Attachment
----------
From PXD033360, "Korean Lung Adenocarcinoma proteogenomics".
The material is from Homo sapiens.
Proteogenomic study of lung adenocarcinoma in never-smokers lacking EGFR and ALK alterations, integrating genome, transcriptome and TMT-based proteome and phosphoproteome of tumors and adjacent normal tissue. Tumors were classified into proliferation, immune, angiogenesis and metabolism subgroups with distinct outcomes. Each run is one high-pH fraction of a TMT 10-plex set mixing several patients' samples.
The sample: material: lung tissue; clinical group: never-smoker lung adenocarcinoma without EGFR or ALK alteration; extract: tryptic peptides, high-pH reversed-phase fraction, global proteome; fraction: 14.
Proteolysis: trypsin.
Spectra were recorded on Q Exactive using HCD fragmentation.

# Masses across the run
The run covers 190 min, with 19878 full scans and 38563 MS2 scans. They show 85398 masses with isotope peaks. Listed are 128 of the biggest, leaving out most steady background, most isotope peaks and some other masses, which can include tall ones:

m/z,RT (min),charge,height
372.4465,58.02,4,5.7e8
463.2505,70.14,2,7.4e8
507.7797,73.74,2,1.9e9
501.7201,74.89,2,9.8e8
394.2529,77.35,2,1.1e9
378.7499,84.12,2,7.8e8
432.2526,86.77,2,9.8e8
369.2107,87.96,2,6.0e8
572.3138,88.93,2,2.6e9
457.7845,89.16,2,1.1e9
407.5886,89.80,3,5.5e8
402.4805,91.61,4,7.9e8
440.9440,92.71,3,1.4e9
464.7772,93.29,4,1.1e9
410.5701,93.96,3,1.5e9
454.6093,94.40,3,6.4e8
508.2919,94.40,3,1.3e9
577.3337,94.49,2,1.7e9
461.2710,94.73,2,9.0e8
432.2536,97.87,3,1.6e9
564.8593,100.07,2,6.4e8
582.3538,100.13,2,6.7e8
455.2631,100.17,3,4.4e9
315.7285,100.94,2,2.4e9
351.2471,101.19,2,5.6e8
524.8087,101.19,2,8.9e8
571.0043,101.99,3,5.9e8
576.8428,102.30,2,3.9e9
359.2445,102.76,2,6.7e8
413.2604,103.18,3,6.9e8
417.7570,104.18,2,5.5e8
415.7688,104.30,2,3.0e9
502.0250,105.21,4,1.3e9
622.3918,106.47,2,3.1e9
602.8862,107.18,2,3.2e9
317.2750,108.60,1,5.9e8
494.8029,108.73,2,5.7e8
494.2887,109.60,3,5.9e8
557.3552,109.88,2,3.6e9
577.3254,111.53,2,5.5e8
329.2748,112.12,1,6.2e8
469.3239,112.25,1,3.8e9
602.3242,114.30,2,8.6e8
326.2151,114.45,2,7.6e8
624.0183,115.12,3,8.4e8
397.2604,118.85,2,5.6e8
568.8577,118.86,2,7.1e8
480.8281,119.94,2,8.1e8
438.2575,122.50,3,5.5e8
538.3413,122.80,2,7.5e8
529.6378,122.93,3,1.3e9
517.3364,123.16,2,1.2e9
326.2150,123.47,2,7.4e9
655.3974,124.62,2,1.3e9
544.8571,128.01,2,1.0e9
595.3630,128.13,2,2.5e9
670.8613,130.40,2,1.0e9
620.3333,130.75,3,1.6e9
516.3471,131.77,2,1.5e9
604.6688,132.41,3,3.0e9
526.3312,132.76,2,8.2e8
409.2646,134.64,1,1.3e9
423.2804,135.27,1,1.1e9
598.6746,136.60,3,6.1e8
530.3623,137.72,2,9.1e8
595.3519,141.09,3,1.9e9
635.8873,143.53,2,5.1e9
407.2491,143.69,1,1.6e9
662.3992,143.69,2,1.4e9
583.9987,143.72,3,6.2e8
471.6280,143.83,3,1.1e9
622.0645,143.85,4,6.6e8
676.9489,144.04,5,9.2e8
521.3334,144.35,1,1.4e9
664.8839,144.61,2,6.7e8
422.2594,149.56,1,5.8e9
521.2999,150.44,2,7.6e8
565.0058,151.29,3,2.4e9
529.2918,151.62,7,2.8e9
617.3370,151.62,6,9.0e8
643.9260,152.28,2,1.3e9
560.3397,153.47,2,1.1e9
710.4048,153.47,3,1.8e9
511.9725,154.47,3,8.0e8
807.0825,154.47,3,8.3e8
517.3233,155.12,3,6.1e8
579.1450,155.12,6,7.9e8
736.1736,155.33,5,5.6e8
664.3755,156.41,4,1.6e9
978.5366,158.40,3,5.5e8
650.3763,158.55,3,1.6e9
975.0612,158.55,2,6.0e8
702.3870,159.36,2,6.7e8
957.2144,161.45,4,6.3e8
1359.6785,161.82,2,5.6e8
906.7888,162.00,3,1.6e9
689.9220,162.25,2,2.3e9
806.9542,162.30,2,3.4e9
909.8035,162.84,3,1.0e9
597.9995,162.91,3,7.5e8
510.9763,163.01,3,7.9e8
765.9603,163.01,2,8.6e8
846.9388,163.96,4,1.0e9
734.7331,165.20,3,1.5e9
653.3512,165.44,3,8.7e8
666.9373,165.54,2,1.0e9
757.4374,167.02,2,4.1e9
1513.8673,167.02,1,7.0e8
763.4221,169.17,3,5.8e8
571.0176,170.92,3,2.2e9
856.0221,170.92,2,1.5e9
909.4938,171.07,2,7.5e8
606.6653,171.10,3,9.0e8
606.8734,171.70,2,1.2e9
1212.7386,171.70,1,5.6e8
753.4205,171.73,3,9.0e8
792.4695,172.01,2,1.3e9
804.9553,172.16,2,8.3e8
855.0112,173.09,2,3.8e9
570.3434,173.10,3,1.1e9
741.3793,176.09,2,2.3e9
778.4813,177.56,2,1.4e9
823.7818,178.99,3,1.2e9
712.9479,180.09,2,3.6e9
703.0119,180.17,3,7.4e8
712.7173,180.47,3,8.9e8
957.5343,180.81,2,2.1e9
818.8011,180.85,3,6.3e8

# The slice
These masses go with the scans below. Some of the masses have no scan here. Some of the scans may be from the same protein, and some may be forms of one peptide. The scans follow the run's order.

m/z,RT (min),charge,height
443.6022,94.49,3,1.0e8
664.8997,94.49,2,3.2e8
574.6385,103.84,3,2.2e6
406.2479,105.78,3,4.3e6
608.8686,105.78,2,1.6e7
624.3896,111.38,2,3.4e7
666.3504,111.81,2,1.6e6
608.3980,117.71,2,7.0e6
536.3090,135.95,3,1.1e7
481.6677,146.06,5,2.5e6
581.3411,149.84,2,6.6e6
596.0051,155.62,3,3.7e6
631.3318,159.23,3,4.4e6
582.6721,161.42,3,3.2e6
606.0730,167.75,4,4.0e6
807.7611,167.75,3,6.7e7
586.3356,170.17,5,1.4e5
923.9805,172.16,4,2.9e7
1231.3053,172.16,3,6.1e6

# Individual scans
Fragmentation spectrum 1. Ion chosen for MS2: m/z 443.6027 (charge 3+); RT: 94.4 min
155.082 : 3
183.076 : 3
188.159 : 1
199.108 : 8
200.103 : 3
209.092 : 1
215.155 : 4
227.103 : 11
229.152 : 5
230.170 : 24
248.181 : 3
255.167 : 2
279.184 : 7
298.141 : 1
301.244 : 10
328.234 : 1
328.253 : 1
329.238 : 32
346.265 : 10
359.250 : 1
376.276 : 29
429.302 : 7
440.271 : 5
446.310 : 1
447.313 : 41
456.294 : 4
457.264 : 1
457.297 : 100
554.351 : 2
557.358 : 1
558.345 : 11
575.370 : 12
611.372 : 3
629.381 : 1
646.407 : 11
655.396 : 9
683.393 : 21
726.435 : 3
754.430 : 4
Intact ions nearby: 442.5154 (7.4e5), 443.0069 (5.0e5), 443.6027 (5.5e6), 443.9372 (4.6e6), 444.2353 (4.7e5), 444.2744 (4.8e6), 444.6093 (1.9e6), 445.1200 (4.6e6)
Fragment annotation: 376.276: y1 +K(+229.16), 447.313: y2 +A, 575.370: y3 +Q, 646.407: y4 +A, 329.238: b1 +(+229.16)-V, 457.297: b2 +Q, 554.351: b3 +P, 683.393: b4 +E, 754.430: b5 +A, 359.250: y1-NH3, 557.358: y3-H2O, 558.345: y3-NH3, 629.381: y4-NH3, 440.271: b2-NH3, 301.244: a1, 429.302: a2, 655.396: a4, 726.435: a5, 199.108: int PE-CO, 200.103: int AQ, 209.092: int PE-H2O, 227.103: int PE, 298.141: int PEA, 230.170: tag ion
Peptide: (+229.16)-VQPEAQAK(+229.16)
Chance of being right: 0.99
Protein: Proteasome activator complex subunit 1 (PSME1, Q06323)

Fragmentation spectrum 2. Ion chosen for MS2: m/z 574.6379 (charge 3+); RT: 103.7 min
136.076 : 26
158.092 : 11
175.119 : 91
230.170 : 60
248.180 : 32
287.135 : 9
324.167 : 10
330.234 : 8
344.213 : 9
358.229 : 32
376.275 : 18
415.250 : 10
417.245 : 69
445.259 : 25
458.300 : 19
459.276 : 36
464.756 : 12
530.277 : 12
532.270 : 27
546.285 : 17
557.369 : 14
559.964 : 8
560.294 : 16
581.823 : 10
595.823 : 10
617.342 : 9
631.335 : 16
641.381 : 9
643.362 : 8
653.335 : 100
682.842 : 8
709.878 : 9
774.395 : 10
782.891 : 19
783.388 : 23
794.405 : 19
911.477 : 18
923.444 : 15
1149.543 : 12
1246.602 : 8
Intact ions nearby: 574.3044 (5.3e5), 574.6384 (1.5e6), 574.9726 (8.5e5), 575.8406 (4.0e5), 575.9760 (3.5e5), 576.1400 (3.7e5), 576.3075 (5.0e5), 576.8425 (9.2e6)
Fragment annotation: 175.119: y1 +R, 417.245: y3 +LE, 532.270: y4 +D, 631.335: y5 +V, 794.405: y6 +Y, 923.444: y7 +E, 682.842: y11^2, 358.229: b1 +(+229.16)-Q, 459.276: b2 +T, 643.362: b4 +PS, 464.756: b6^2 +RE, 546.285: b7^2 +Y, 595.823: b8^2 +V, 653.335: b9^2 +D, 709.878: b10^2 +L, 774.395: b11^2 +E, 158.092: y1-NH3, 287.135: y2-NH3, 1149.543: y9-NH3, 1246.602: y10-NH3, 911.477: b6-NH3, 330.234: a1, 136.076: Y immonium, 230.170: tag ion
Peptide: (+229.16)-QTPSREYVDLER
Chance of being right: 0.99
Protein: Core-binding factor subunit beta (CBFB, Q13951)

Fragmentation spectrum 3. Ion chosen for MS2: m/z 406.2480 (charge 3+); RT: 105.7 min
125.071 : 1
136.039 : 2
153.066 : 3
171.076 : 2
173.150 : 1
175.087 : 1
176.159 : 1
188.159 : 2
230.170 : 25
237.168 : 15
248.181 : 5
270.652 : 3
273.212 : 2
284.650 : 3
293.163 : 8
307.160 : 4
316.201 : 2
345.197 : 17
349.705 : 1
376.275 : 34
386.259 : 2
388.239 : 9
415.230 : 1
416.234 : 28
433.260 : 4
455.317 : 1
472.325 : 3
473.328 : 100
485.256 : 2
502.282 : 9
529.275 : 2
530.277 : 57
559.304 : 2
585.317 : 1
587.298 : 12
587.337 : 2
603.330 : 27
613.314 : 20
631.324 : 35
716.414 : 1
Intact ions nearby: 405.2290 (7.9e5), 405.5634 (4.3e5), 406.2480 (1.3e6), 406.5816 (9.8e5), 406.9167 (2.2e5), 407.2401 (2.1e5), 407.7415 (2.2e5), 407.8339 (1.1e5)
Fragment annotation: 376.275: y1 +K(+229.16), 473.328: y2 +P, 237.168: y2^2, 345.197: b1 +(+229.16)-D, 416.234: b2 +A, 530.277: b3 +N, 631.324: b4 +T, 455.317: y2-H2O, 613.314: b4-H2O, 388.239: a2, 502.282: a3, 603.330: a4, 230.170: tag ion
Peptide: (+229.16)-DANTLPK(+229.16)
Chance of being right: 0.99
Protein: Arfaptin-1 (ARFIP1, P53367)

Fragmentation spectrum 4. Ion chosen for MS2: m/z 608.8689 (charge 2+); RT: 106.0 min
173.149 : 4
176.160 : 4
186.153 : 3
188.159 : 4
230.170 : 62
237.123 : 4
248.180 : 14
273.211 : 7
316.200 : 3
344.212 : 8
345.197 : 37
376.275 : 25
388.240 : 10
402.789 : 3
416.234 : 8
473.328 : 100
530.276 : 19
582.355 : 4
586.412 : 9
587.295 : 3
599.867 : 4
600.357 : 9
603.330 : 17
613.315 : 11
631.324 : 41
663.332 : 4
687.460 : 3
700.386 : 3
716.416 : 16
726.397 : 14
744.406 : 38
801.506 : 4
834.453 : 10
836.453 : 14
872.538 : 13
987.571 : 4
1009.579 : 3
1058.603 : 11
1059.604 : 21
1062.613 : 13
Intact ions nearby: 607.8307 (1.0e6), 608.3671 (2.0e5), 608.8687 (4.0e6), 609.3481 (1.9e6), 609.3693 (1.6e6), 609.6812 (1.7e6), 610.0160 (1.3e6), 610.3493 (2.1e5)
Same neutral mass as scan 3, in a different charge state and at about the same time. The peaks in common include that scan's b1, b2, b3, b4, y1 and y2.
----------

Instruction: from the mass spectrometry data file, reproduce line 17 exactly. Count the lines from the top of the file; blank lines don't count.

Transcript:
369.2107,87.96,2,6.0e8